Diane Wilson has more than herself as her friends with kayaks intend to help her keep Matagorda Bay free from dredging!

Ann Wright served 29 years in the U.S. Army/Army Reserves and retired as a colonel.   She was a U.S. diplomat for 16 years and served in U.S. Embassies in Nicaragua, Grenada, Somalia, Uzbekistan, Kyrgyzstan, Micronesia, Afghanistan and Mongolia.  She resigned from the U.S. government in March 2003 in opposition to President George W. Bush’s war on Iraq. She is co-author of “Dissent: Voices of Conscience.”

The original version of this article was published by OpEd News.

The views expressed are solely those of the author and may or may not reflect those of Consortium News.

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3 comments for “A Hunger Strike Against Big Oil

  1. James Simpson
    May 4, 2021 at 03:29

    Having just watched and discussed the film Local Hero (1982) with an online film discussion group, it seems that the best way to prevent an oil refinery or oil terminal from being built is not to do anything so radical and embarrassing as a hunger strike. No, you only need to invite the energy corporation’s CEO (played with twinkly goodness by Burt Lancaster) to visit you at the proposed site. He’ll be immediately converted to your cause, wax lyrical about the cosmos and fly back to corporate HQ, a green advocate. And to think that many people regard that film as having something worthwhile to contribute to humanity.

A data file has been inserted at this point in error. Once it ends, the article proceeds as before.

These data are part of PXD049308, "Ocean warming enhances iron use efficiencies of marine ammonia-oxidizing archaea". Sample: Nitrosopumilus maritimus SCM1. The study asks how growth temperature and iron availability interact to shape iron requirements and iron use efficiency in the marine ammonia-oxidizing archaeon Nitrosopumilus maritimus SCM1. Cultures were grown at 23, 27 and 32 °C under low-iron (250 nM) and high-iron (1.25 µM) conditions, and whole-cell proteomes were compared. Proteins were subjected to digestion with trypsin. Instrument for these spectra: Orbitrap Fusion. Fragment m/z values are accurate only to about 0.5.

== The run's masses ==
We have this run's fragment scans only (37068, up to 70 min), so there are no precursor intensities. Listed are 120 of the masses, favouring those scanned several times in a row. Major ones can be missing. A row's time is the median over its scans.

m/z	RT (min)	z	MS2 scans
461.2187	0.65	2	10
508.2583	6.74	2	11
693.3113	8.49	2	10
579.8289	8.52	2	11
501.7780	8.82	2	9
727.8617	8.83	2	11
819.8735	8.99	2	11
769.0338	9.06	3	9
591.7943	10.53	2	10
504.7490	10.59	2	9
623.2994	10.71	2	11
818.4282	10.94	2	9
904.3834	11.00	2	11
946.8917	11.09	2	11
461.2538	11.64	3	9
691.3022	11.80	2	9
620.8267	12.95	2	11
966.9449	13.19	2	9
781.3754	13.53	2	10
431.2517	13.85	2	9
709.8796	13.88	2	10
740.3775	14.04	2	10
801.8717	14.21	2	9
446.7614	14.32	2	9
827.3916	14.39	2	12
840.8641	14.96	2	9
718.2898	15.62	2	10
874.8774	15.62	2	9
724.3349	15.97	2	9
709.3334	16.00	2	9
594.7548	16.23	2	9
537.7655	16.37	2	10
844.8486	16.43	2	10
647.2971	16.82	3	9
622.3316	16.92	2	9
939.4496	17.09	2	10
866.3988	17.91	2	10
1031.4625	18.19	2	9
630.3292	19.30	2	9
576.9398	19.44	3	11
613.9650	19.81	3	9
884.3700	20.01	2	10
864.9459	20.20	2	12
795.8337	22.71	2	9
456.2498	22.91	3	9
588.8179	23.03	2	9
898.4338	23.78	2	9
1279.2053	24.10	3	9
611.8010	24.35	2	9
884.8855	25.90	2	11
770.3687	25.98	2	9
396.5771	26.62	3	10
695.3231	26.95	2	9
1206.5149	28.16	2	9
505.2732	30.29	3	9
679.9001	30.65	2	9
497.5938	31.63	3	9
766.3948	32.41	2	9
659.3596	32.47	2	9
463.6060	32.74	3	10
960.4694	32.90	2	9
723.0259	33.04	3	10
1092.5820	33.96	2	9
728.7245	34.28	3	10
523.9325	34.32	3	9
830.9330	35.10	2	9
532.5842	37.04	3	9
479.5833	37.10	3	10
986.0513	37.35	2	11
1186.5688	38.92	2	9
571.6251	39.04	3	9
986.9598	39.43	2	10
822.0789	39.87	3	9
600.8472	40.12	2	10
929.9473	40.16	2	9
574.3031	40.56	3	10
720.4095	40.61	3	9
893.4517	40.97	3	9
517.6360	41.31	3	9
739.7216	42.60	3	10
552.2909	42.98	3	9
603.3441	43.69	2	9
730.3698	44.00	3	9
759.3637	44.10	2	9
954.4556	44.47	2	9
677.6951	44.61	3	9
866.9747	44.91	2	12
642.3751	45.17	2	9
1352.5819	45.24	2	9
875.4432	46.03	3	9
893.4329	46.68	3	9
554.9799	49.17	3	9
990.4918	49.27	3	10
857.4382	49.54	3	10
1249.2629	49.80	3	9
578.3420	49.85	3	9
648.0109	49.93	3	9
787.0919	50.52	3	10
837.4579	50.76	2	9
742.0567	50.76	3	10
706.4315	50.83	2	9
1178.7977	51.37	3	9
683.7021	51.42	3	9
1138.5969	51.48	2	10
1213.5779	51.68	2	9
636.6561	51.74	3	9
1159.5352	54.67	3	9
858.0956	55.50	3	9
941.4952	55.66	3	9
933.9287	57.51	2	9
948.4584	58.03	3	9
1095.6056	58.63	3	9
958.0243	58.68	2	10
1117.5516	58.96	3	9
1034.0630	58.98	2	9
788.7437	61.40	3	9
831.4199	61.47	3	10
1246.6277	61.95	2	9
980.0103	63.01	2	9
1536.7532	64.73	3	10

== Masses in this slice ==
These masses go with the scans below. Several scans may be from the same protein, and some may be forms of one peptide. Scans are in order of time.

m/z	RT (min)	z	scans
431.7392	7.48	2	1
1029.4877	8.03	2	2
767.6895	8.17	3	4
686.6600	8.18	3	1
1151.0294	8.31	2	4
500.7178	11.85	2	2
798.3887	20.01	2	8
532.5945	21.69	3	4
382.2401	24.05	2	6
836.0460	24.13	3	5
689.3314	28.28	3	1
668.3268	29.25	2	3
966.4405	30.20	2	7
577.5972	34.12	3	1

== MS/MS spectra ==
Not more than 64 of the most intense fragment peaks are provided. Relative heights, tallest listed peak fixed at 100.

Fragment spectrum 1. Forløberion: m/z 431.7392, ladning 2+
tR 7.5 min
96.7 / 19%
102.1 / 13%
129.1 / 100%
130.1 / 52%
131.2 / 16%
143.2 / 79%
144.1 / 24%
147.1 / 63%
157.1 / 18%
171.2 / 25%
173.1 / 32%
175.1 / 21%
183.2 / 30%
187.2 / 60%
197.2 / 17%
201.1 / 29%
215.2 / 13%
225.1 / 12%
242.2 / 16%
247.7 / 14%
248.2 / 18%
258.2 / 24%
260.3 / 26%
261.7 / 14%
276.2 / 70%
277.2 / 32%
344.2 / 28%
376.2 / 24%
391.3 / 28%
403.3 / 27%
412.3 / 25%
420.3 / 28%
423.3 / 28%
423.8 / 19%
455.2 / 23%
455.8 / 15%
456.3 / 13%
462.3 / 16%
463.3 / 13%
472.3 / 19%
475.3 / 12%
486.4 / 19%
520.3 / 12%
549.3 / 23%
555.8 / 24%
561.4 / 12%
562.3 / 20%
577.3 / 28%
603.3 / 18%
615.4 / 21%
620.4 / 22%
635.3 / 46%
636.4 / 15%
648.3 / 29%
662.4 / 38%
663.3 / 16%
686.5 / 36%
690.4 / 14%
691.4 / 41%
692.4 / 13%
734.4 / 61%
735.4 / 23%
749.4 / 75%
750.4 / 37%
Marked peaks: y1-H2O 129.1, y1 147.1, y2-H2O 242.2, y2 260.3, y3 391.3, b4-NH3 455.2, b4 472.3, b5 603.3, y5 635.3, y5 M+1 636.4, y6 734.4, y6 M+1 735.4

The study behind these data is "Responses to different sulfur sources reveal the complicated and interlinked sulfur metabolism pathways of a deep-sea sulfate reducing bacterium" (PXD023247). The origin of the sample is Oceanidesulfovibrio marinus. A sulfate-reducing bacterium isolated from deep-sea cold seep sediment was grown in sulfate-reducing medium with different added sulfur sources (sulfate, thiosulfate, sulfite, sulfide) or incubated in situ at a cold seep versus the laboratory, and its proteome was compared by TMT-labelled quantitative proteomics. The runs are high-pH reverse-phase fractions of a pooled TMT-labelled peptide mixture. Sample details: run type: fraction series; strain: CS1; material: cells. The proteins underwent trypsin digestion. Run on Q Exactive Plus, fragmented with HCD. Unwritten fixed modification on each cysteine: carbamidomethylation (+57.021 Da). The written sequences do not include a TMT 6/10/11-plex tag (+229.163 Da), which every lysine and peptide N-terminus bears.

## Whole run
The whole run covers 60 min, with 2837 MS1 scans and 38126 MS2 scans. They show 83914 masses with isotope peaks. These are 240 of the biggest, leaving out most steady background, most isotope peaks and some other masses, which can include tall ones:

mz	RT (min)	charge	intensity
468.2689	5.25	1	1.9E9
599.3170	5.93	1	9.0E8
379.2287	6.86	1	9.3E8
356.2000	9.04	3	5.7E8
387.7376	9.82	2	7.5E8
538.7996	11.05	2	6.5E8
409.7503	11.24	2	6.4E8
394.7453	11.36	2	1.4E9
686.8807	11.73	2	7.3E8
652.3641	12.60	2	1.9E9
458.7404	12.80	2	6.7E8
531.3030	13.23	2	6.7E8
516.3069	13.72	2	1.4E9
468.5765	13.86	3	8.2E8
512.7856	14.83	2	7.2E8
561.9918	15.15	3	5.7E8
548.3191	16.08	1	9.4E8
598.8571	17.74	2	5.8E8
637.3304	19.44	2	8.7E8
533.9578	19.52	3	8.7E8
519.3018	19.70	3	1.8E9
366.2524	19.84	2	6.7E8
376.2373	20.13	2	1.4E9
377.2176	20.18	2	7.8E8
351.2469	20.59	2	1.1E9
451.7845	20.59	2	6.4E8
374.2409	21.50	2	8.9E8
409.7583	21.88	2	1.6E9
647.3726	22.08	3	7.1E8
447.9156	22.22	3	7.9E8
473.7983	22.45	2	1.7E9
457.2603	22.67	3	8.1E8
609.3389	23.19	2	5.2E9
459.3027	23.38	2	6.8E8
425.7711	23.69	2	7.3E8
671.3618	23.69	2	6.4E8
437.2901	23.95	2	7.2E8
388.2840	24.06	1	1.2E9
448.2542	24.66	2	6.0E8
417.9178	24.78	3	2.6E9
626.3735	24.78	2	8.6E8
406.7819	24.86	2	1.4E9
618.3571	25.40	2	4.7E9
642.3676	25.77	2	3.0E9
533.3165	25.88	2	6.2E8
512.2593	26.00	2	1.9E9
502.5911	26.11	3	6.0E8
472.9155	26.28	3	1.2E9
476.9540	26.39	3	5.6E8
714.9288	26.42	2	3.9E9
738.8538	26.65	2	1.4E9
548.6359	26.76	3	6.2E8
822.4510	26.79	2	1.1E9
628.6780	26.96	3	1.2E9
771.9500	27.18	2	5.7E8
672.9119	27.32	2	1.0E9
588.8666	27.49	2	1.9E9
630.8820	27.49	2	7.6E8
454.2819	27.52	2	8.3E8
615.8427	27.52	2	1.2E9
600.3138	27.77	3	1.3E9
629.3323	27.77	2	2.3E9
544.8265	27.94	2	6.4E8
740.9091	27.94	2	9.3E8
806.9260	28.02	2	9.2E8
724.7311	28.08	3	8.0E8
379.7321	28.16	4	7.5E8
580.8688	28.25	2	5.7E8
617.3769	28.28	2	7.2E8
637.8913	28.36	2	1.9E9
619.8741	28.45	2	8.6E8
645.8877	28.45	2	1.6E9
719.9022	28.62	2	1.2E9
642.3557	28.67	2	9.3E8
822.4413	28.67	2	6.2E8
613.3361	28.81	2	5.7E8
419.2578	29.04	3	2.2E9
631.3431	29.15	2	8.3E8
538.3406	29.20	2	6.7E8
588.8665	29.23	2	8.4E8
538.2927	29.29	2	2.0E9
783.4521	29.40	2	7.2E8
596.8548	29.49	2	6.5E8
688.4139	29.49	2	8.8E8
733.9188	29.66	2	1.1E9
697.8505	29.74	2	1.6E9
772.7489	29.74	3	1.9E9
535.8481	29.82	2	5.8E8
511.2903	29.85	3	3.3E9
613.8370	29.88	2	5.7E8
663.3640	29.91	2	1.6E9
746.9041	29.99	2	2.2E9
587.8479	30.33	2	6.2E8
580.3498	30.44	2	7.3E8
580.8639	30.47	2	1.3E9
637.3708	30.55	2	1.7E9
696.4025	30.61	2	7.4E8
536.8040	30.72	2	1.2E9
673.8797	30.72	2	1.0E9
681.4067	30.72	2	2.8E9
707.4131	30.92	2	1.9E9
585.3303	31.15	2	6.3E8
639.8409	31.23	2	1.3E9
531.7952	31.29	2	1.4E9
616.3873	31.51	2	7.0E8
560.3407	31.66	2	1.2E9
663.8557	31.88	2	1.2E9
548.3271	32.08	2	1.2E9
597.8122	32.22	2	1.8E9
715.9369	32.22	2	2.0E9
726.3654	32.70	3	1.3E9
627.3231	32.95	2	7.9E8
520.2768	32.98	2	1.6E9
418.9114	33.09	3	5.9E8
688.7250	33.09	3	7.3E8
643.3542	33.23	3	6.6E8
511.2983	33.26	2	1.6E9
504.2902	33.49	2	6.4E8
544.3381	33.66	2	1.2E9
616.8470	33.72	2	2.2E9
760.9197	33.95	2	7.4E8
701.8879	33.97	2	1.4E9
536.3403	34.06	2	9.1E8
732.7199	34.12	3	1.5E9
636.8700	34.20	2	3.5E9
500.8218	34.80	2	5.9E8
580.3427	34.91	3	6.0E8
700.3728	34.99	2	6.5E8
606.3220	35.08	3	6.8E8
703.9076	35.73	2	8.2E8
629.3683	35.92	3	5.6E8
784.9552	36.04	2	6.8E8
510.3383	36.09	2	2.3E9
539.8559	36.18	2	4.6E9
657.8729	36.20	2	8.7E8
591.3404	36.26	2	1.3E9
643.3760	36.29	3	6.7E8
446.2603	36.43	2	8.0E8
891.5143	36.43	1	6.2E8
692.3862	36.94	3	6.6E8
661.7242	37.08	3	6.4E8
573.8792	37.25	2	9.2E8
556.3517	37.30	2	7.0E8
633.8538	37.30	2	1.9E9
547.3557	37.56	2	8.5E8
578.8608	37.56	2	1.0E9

Still, there’s a difficult question: if we stop extracting oil, from what will we build renewable energy infrastructure, which relies extensively on oil-based plastics?

    • Joe
      May 4, 2021 at 14:42

      Carbon fiber is used for 3D printing. What did we do before plastics existed? Capitalists do not cease profiting from their cash cows voluntarily.

    • Mark McBurnett
      May 5, 2021 at 08:36

      This is truly Holy Ground, I’ve been taking my kids and their friends fishing in Matagorda Bay for the last 40 years! I grew up just up the coast next to Dow Chem.Co. all my childhood. Dow killed my father with a small drop of some chemical on his cheek, turning into cancer after 20 yrs. I’ve read Diane’s first book and followed her since. No one has any right to tell this women how to protest! She has more courage in her little finger then anyone who reads this article, period! Anyone who can help this women stop this dredging needs to do whatever they can. See you, Diane on the water!

Comments are closed.